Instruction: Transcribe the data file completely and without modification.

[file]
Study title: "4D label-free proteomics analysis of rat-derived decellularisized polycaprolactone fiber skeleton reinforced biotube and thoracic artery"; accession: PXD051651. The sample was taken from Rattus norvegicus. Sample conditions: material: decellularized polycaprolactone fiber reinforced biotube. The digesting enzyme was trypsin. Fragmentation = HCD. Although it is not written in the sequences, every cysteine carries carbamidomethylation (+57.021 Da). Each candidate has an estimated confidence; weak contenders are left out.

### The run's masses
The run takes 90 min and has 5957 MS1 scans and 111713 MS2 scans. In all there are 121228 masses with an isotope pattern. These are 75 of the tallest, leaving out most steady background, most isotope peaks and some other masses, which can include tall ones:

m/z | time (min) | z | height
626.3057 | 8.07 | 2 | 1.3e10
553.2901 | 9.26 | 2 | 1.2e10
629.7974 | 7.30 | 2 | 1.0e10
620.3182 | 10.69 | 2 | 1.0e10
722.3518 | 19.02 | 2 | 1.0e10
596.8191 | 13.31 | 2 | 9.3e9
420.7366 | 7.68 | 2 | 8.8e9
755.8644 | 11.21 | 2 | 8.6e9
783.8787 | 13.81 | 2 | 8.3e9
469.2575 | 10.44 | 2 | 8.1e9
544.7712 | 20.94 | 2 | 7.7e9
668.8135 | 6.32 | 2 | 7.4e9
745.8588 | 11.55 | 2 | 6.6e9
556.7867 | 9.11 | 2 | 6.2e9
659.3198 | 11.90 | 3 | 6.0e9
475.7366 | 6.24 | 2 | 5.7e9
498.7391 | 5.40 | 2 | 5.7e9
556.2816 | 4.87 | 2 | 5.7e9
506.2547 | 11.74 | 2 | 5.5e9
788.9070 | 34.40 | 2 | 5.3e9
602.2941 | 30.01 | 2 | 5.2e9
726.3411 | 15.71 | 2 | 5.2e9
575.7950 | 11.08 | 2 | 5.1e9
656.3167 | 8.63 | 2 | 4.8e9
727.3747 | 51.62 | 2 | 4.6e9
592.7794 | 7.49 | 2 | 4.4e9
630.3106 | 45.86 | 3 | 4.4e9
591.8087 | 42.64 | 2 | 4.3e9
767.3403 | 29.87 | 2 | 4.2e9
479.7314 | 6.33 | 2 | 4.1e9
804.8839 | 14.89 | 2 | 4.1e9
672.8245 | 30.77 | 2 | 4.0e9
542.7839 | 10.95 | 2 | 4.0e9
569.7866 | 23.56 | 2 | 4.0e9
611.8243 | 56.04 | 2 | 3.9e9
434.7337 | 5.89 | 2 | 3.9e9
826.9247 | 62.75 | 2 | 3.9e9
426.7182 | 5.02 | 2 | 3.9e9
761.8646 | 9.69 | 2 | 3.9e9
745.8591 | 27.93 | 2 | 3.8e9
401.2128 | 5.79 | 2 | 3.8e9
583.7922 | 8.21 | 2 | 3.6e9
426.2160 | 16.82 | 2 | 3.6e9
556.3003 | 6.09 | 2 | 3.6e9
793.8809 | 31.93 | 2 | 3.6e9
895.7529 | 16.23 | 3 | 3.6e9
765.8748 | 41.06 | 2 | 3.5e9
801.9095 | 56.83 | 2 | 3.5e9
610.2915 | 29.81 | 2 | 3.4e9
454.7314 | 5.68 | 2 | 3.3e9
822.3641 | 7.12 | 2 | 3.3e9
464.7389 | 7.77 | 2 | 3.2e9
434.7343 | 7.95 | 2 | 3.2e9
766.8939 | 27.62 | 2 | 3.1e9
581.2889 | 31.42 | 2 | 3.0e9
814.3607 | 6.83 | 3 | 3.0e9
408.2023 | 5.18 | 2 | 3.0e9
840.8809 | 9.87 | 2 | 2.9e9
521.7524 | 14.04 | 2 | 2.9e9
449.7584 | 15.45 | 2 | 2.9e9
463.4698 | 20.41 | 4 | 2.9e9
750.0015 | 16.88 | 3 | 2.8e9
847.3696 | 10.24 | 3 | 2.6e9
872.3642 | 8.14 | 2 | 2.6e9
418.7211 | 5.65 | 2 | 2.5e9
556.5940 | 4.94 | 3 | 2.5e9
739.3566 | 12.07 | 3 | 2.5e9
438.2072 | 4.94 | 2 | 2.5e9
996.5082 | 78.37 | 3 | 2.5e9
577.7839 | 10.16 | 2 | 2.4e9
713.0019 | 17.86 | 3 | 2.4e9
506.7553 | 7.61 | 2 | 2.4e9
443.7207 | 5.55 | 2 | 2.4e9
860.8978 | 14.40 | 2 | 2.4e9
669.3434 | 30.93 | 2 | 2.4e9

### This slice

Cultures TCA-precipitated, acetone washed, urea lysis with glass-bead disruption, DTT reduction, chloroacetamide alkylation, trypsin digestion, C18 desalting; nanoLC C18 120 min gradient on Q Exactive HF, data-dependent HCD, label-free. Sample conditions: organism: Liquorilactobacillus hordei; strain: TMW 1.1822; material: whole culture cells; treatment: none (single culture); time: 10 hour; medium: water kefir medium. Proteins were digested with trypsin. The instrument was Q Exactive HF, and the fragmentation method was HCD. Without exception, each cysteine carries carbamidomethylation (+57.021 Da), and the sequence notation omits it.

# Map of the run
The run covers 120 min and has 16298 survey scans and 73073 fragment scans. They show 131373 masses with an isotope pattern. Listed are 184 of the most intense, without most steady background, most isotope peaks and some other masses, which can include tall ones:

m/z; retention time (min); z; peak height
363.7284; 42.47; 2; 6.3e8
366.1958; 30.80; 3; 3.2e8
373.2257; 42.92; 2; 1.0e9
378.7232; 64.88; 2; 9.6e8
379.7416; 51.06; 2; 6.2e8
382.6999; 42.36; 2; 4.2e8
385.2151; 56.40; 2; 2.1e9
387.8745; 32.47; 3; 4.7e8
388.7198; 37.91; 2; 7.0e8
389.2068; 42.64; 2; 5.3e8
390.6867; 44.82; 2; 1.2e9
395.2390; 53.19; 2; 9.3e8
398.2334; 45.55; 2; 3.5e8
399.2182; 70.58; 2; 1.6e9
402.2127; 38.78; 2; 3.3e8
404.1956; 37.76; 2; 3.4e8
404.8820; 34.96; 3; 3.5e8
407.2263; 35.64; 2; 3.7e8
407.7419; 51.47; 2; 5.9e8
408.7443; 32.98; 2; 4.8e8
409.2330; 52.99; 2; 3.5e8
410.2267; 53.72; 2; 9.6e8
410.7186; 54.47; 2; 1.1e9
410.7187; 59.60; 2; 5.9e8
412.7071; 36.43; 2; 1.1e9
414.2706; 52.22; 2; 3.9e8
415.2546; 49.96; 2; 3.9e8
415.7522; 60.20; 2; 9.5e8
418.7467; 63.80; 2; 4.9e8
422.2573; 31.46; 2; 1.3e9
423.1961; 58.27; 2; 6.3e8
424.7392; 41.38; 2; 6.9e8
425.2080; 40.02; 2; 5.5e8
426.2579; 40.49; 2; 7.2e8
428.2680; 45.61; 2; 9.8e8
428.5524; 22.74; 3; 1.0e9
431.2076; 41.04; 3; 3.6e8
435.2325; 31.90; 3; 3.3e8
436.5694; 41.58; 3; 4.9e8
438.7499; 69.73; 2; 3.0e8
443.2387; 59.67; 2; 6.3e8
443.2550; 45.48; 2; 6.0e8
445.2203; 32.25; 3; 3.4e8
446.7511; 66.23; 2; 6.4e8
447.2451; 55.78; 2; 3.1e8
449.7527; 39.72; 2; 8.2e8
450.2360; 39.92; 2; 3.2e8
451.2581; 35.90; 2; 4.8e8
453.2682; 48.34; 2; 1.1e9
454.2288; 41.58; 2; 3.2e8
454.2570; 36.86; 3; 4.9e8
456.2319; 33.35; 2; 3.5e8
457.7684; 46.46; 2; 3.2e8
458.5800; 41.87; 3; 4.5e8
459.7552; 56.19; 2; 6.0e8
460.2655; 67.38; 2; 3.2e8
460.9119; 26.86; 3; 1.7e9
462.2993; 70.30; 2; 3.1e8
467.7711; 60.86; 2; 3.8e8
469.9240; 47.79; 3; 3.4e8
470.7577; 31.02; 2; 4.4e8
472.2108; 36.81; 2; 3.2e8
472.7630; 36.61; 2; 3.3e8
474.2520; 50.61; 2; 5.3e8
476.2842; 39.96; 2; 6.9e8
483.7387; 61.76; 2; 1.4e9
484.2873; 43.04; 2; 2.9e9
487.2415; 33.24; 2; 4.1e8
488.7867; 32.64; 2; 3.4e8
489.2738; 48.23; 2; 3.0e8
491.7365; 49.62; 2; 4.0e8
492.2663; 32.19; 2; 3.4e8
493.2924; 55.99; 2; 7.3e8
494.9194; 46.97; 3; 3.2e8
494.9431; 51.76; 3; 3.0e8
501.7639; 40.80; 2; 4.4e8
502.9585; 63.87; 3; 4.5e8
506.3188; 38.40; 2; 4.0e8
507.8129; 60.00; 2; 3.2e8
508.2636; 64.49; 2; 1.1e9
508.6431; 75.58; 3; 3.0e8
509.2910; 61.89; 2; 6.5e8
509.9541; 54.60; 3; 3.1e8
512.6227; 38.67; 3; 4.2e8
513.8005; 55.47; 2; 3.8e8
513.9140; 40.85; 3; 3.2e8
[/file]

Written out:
Study title: "4D label-free proteomics analysis of rat-derived decellularisized polycaprolactone fiber skeleton reinforced biotube and thoracic artery"; accession: PXD051651. The sample was taken from Rattus norvegicus. Sample conditions: material: decellularized polycaprolactone fiber reinforced biotube. The digesting enzyme was trypsin. Fragmentation = HCD. Although it is not written in the sequences, every cysteine carries carbamidomethylation (+57.021 Da). Each candidate has an estimated confidence; weak contenders are left out.

### The run's masses
The run takes 90 min and has 5957 MS1 scans and 111713 MS2 scans. In all there are 121228 masses with an isotope pattern. These are 75 of the tallest, leaving out most steady background, most isotope peaks and some other masses, which can include tall ones:

m/z | time (min) | z | height
626.3057 | 8.07 | 2 | 1.3e10
553.2901 | 9.26 | 2 | 1.2e10
629.7974 | 7.30 | 2 | 1.0e10
620.3182 | 10.69 | 2 | 1.0e10
722.3518 | 19.02 | 2 | 1.0e10
596.8191 | 13.31 | 2 | 9.3e9
420.7366 | 7.68 | 2 | 8.8e9
755.8644 | 11.21 | 2 | 8.6e9
783.8787 | 13.81 | 2 | 8.3e9
469.2575 | 10.44 | 2 | 8.1e9
544.7712 | 20.94 | 2 | 7.7e9
668.8135 | 6.32 | 2 | 7.4e9
745.8588 | 11.55 | 2 | 6.6e9
556.7867 | 9.11 | 2 | 6.2e9
659.3198 | 11.90 | 3 | 6.0e9
475.7366 | 6.24 | 2 | 5.7e9
498.7391 | 5.40 | 2 | 5.7e9
556.2816 | 4.87 | 2 | 5.7e9
506.2547 | 11.74 | 2 | 5.5e9
788.9070 | 34.40 | 2 | 5.3e9
602.2941 | 30.01 | 2 | 5.2e9
726.3411 | 15.71 | 2 | 5.2e9
575.7950 | 11.08 | 2 | 5.1e9
656.3167 | 8.63 | 2 | 4.8e9
727.3747 | 51.62 | 2 | 4.6e9
592.7794 | 7.49 | 2 | 4.4e9
630.3106 | 45.86 | 3 | 4.4e9
591.8087 | 42.64 | 2 | 4.3e9
767.3403 | 29.87 | 2 | 4.2e9
479.7314 | 6.33 | 2 | 4.1e9
804.8839 | 14.89 | 2 | 4.1e9
672.8245 | 30.77 | 2 | 4.0e9
542.7839 | 10.95 | 2 | 4.0e9
569.7866 | 23.56 | 2 | 4.0e9
611.8243 | 56.04 | 2 | 3.9e9
434.7337 | 5.89 | 2 | 3.9e9
826.9247 | 62.75 | 2 | 3.9e9
426.7182 | 5.02 | 2 | 3.9e9
761.8646 | 9.69 | 2 | 3.9e9
745.8591 | 27.93 | 2 | 3.8e9
401.2128 | 5.79 | 2 | 3.8e9
583.7922 | 8.21 | 2 | 3.6e9
426.2160 | 16.82 | 2 | 3.6e9
556.3003 | 6.09 | 2 | 3.6e9
793.8809 | 31.93 | 2 | 3.6e9
895.7529 | 16.23 | 3 | 3.6e9
765.8748 | 41.06 | 2 | 3.5e9
801.9095 | 56.83 | 2 | 3.5e9
610.2915 | 29.81 | 2 | 3.4e9
454.7314 | 5.68 | 2 | 3.3e9
822.3641 | 7.12 | 2 | 3.3e9
464.7389 | 7.77 | 2 | 3.2e9
434.7343 | 7.95 | 2 | 3.2e9
766.8939 | 27.62 | 2 | 3.1e9
581.2889 | 31.42 | 2 | 3.0e9
814.3607 | 6.83 | 3 | 3.0e9
408.2023 | 5.18 | 2 | 3.0e9
840.8809 | 9.87 | 2 | 2.9e9
521.7524 | 14.04 | 2 | 2.9e9
449.7584 | 15.45 | 2 | 2.9e9
463.4698 | 20.41 | 4 | 2.9e9
750.0015 | 16.88 | 3 | 2.8e9
847.3696 | 10.24 | 3 | 2.6e9
872.3642 | 8.14 | 2 | 2.6e9
418.7211 | 5.65 | 2 | 2.5e9
556.5940 | 4.94 | 3 | 2.5e9
739.3566 | 12.07 | 3 | 2.5e9
438.2072 | 4.94 | 2 | 2.5e9
996.5082 | 78.37 | 3 | 2.5e9
577.7839 | 10.16 | 2 | 2.4e9
713.0019 | 17.86 | 3 | 2.4e9
506.7553 | 7.61 | 2 | 2.4e9
443.7207 | 5.55 | 2 | 2.4e9
860.8978 | 14.40 | 2 | 2.4e9
669.3434 | 30.93 | 2 | 2.4e9

### This slice

Cultures TCA-precipitated, acetone washed, urea lysis with glass-bead disruption, DTT reduction, chloroacetamide alkylation, trypsin digestion, C18 desalting; nanoLC C18 120 min gradient on Q Exactive HF, data-dependent HCD, label-free. Sample conditions: organism: Liquorilactobacillus hordei; strain: TMW 1.1822; material: whole culture cells; treatment: none (single culture); time: 10 hour; medium: water kefir medium. Proteins were digested with trypsin. The instrument was Q Exactive HF, and the fragmentation method was HCD. Without exception, each cysteine carries carbamidomethylation (+57.021 Da), and the sequence notation omits it.

# Map of the run
The run covers 120 min and has 16298 survey scans and 73073 fragment scans. They show 131373 masses with an isotope pattern. Listed are 184 of the most intense, without most steady background, most isotope peaks and some other masses, which can include tall ones:

m/z; retention time (min); z; peak height
363.7284; 42.47; 2; 6.3e8
366.1958; 30.80; 3; 3.2e8
373.2257; 42.92; 2; 1.0e9
378.7232; 64.88; 2; 9.6e8
379.7416; 51.06; 2; 6.2e8
382.6999; 42.36; 2; 4.2e8
385.2151; 56.40; 2; 2.1e9
387.8745; 32.47; 3; 4.7e8
388.7198; 37.91; 2; 7.0e8
389.2068; 42.64; 2; 5.3e8
390.6867; 44.82; 2; 1.2e9
395.2390; 53.19; 2; 9.3e8
398.2334; 45.55; 2; 3.5e8
399.2182; 70.58; 2; 1.6e9
402.2127; 38.78; 2; 3.3e8
404.1956; 37.76; 2; 3.4e8
404.8820; 34.96; 3; 3.5e8
407.2263; 35.64; 2; 3.7e8
407.7419; 51.47; 2; 5.9e8
408.7443; 32.98; 2; 4.8e8
409.2330; 52.99; 2; 3.5e8
410.2267; 53.72; 2; 9.6e8
410.7186; 54.47; 2; 1.1e9
410.7187; 59.60; 2; 5.9e8
412.7071; 36.43; 2; 1.1e9
414.2706; 52.22; 2; 3.9e8
415.2546; 49.96; 2; 3.9e8
415.7522; 60.20; 2; 9.5e8
418.7467; 63.80; 2; 4.9e8
422.2573; 31.46; 2; 1.3e9
423.1961; 58.27; 2; 6.3e8
424.7392; 41.38; 2; 6.9e8
425.2080; 40.02; 2; 5.5e8
426.2579; 40.49; 2; 7.2e8
428.2680; 45.61; 2; 9.8e8
428.5524; 22.74; 3; 1.0e9
431.2076; 41.04; 3; 3.6e8
435.2325; 31.90; 3; 3.3e8
436.5694; 41.58; 3; 4.9e8
438.7499; 69.73; 2; 3.0e8
443.2387; 59.67; 2; 6.3e8
443.2550; 45.48; 2; 6.0e8
445.2203; 32.25; 3; 3.4e8
446.7511; 66.23; 2; 6.4e8
447.2451; 55.78; 2; 3.1e8
449.7527; 39.72; 2; 8.2e8
450.2360; 39.92; 2; 3.2e8
451.2581; 35.90; 2; 4.8e8
453.2682; 48.34; 2; 1.1e9
454.2288; 41.58; 2; 3.2e8
454.2570; 36.86; 3; 4.9e8
456.2319; 33.35; 2; 3.5e8
457.7684; 46.46; 2; 3.2e8
458.5800; 41.87; 3; 4.5e8
459.7552; 56.19; 2; 6.0e8
460.2655; 67.38; 2; 3.2e8
460.9119; 26.86; 3; 1.7e9
462.2993; 70.30; 2; 3.1e8
467.7711; 60.86; 2; 3.8e8
469.9240; 47.79; 3; 3.4e8
470.7577; 31.02; 2; 4.4e8
472.2108; 36.81; 2; 3.2e8
472.7630; 36.61; 2; 3.3e8
474.2520; 50.61; 2; 5.3e8
476.2842; 39.96; 2; 6.9e8
483.7387; 61.76; 2; 1.4e9
484.2873; 43.04; 2; 2.9e9
487.2415; 33.24; 2; 4.1e8
488.7867; 32.64; 2; 3.4e8
489.2738; 48.23; 2; 3.0e8
491.7365; 49.62; 2; 4.0e8
492.2663; 32.19; 2; 3.4e8
493.2924; 55.99; 2; 7.3e8
494.9194; 46.97; 3; 3.2e8
494.9431; 51.76; 3; 3.0e8
501.7639; 40.80; 2; 4.4e8
502.9585; 63.87; 3; 4.5e8
506.3188; 38.40; 2; 4.0e8
507.8129; 60.00; 2; 3.2e8
508.2636; 64.49; 2; 1.1e9
508.6431; 75.58; 3; 3.0e8
509.2910; 61.89; 2; 6.5e8
509.9541; 54.60; 3; 3.1e8
512.6227; 38.67; 3; 4.2e8
513.8005; 55.47; 2; 3.8e8
513.9140; 40.85; 3; 3.2e8